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End Slavery Now
Contrary to what we were taught in school slavery was not abolished in the 1800’s, it continues today. The victims are drug addicts, runaways, LGBTQ, indigenous, foster kids—they are often the vulnerable marginalized members of our society and they are also the girl next door. They are from all socio-economic and racial backgrounds. No one is immune. It can happen to anyone. And, it happens every day.
The Pimp Playbook
We live in a world where the sale of human beings is a billion dollar industry. In the current climate, technology has changed, as it’s known on the streets ‘The Game’ and made it even easier for traffickers to operate under the radar. They utilize the online world to recruit their victims and from the security of their home johns can peruse ads, anonymously book their dates and set up a meeting location using smartphone texting features, texting applications, private or instant messaging apps, or Voice Over IP (VoIP).
Alongside social media the victims are hunted in shopping malls, coffee shops, movie theatres, libraries and at school. Yes, you read that correctly…at school. Not all victims are confined, there have been cases where young girls were picked up at school, pimped out and then dropped off at home. In Canada, the average age of a girl tricked into ‘The Game’ is 13 years old.
In 2015, the Toronto Star interviewed a pimp who was waiting to appear before the court on trafficking charges. Matthew Deiaco explained his rationale behind the demand, “Sex is a part of life…why should anyone be getting in trouble. Some people don’t want a relationship. They just want to get what they want and go home—with no strings attached—no relationship, no feelings, no fighting.”
And who are these ‘no strings attached’ customers? They’re men and sometimes women. They could be your neighbour. They’re doctors, lawyers, businessmen, police officers, labourers, drug dealers, college students, teachers, judges, accountants and soldiers.
Deiaco also sheds some light on how traffickers recruit their victims. Traffickers are master manipulators who prey upon girls, “who are broken, and you just move to answer their call.” Traffickers find the girl’s crack be it insecurity, loneliness, drugs and they bust it open until they have total control of the girl’s mind, body and soul. All is done under “the illusion of love and security. You tell them what they want to hear.”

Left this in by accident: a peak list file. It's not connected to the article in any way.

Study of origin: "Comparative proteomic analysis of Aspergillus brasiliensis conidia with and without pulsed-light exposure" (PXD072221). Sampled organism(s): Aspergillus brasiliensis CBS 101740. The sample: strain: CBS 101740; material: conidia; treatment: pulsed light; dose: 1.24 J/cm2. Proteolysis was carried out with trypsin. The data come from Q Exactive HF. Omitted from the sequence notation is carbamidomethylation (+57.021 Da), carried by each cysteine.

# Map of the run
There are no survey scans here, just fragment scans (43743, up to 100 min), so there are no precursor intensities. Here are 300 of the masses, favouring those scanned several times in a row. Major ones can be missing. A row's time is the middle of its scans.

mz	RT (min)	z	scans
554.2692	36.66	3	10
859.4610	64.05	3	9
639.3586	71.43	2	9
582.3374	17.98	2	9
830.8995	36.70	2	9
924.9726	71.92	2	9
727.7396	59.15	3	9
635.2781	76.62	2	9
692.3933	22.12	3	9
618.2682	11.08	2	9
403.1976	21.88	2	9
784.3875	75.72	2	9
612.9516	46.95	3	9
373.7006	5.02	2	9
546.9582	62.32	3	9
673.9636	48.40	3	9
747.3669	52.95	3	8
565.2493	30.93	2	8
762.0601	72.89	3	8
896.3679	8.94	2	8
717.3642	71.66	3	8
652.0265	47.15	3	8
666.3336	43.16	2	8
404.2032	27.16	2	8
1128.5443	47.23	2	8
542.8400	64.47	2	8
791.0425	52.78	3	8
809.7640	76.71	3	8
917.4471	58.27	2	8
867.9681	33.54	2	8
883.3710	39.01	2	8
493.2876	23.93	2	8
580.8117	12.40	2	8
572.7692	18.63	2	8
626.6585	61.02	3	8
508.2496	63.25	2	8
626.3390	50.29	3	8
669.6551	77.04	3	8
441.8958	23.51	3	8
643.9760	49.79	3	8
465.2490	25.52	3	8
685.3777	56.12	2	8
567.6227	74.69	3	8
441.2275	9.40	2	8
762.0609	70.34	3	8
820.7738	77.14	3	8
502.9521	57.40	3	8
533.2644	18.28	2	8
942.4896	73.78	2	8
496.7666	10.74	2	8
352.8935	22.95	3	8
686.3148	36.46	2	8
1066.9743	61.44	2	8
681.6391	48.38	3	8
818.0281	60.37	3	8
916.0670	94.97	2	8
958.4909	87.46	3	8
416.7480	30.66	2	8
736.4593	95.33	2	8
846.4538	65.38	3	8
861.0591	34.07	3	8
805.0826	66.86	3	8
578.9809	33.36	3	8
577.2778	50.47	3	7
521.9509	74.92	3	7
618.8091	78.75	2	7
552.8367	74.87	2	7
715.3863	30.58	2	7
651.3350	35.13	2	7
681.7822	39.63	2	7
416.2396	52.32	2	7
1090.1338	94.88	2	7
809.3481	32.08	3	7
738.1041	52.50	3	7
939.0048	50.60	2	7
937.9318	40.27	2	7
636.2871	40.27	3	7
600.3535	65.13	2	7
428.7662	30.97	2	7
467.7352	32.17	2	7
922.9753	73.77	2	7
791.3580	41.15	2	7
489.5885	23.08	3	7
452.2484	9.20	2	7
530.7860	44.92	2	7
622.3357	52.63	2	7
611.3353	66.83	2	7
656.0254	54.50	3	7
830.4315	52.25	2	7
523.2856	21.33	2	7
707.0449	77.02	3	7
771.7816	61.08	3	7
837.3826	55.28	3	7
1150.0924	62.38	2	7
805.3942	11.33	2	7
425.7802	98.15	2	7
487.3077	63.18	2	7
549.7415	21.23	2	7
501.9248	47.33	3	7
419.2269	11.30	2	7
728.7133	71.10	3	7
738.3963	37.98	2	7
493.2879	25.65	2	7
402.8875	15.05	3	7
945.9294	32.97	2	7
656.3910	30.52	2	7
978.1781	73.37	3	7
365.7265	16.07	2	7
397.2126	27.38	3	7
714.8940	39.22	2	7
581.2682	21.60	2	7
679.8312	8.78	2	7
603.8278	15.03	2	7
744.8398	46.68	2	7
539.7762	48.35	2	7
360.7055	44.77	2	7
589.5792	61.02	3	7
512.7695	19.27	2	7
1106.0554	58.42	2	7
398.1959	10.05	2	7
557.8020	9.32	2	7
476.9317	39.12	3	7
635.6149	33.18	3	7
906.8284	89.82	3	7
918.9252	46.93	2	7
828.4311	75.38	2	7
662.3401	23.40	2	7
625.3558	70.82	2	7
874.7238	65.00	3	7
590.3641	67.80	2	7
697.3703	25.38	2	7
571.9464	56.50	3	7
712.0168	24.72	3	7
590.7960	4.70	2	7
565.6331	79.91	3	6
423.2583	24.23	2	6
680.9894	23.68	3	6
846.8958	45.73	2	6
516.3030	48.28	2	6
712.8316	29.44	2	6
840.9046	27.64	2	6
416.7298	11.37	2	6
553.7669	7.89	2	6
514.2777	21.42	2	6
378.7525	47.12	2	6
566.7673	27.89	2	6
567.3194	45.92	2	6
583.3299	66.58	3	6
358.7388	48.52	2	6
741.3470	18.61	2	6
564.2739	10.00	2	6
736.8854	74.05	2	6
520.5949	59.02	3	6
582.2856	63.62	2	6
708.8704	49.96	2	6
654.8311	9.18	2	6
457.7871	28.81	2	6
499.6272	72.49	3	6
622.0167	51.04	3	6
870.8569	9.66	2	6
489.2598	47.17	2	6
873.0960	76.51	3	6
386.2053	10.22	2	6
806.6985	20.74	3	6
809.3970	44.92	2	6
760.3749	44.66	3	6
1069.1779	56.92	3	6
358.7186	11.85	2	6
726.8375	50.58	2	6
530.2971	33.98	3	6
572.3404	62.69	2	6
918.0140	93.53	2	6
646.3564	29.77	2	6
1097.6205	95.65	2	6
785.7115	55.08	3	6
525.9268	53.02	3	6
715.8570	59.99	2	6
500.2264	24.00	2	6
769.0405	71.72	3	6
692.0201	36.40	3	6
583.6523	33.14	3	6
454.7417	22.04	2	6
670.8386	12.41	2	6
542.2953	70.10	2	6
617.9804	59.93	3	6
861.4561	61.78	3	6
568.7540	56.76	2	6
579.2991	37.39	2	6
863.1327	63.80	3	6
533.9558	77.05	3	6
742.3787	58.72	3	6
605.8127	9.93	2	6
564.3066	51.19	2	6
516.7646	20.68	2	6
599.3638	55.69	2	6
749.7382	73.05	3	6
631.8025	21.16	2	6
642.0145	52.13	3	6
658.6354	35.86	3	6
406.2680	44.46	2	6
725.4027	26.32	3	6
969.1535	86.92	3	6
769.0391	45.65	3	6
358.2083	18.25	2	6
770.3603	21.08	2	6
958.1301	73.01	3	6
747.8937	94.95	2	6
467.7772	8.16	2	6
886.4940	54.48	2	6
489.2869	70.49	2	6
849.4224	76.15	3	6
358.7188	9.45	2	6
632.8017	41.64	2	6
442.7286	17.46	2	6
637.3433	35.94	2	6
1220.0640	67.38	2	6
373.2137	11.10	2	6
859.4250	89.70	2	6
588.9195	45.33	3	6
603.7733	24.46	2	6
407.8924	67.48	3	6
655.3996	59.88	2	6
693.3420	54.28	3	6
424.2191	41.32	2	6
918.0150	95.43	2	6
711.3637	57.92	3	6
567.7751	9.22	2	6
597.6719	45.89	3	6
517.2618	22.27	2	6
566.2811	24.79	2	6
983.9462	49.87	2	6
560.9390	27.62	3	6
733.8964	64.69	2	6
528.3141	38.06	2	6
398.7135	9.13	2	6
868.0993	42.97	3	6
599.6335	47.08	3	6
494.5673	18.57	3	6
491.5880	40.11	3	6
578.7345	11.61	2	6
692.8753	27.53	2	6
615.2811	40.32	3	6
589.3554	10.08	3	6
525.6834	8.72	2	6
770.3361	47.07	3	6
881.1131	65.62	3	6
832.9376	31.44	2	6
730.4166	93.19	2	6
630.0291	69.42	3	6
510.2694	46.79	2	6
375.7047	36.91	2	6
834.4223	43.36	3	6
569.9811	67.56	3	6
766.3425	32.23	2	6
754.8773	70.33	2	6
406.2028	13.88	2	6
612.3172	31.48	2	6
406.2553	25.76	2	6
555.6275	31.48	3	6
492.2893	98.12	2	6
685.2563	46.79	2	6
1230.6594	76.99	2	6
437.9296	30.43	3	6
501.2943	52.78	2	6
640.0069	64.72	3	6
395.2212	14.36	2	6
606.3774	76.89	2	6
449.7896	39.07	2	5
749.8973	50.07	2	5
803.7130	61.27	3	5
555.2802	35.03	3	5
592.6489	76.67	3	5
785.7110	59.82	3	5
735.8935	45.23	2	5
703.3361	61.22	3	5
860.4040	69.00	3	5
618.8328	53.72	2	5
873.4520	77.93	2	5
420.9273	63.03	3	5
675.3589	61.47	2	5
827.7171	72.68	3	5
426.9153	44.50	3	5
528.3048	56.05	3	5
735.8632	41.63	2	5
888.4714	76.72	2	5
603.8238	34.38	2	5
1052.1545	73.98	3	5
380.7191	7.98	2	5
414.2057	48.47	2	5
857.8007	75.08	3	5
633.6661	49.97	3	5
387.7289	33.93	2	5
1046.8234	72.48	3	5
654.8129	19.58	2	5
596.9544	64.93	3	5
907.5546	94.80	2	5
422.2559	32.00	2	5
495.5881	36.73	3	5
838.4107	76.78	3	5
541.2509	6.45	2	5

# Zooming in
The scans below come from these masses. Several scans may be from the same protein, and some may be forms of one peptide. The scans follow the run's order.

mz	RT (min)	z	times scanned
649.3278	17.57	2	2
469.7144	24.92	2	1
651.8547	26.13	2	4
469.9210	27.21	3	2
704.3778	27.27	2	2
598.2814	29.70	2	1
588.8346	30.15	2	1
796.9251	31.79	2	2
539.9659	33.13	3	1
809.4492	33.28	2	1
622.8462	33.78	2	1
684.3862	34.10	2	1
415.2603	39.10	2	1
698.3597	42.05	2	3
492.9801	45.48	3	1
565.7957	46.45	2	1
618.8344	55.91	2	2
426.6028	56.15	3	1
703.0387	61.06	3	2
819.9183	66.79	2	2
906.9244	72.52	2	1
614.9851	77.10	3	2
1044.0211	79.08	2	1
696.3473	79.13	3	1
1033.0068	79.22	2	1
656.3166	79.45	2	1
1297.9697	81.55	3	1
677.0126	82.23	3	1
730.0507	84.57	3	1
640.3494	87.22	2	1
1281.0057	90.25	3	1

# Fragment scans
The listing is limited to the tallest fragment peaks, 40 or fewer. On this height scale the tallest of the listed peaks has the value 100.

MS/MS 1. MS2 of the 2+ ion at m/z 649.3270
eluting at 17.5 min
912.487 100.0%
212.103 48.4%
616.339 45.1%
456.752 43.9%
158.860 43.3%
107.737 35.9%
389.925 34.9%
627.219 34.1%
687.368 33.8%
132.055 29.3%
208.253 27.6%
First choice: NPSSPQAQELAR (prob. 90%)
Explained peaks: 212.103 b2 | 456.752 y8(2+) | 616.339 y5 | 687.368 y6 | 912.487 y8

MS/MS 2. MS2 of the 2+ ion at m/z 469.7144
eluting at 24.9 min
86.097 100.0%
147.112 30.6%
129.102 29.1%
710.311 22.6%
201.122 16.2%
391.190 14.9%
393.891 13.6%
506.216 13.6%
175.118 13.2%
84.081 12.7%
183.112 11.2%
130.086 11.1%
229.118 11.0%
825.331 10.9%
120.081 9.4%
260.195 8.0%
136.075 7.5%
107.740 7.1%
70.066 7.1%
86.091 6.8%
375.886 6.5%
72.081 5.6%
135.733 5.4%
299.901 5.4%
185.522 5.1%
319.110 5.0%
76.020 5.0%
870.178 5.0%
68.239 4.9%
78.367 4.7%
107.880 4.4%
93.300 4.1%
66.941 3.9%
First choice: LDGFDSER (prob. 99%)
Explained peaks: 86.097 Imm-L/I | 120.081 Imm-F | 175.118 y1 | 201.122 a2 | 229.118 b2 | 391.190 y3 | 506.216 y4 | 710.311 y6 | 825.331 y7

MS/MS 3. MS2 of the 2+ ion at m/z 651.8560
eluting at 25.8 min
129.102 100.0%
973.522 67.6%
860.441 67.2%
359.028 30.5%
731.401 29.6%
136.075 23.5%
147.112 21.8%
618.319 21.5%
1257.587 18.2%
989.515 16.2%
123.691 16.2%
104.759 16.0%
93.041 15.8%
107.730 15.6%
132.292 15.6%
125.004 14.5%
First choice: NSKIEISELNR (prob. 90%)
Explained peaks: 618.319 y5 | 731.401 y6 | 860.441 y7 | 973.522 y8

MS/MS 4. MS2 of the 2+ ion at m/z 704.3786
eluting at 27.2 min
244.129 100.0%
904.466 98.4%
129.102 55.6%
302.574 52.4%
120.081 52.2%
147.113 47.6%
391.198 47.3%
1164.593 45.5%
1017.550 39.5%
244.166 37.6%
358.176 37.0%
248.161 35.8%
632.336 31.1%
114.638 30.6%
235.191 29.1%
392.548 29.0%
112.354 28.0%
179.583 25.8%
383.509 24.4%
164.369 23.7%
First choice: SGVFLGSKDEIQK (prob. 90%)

The luring of a victim by these 'Romeo pimps' is a clearly defined strategy referred to as ‘grooming,’ in which the pimp gains their trust while isolating them from friends and family. The luring can happen quick--a victim can be hooked in 2-4 days. Targets are predominately female but males are also targeted. Please see below for a breakdown of its stages.
Basic Stages of Grooming
Adolescent Engagement ='s Prevention
Because traffickers primarily target adolescents it is crucial that parents and guardians are aware of their child’s social media activity and recognize potential flags. In December 2018, a national study* to gain a better understand about the attitudes and behaviours that put teen girls at greater risk for sex trafficking revealed, “talking to our daughters about sex trafficking can have a big impact on the decisions they make. 59% of girls said they have a friend who has done things online that were not safe. The more girls and their parents know about the risks, the better equipped they are to protect themselves,” said Julie Neubauer, Manager, Human Trafficking Services with Covenant House Toronto.
Neubauer added, “Survivors we’ve worked with have told us they would have been more likely to seek help sooner if they had felt comfortable sharing their experiences with their parents without fear of judgement or punishment.”
Police recommend that parents:
For your children...
How to tell if your friend is being “gamed:”
Signs a young person, may be in trouble include;
Doesn’t it make you mad? It makes me mad. The next time you drive along the 400 Highway series, look at all the hotels and motels that line the corridor and you may assume that at one time a victim of human trafficking occupied one of the rooms in all of them.
Let’s do something about this…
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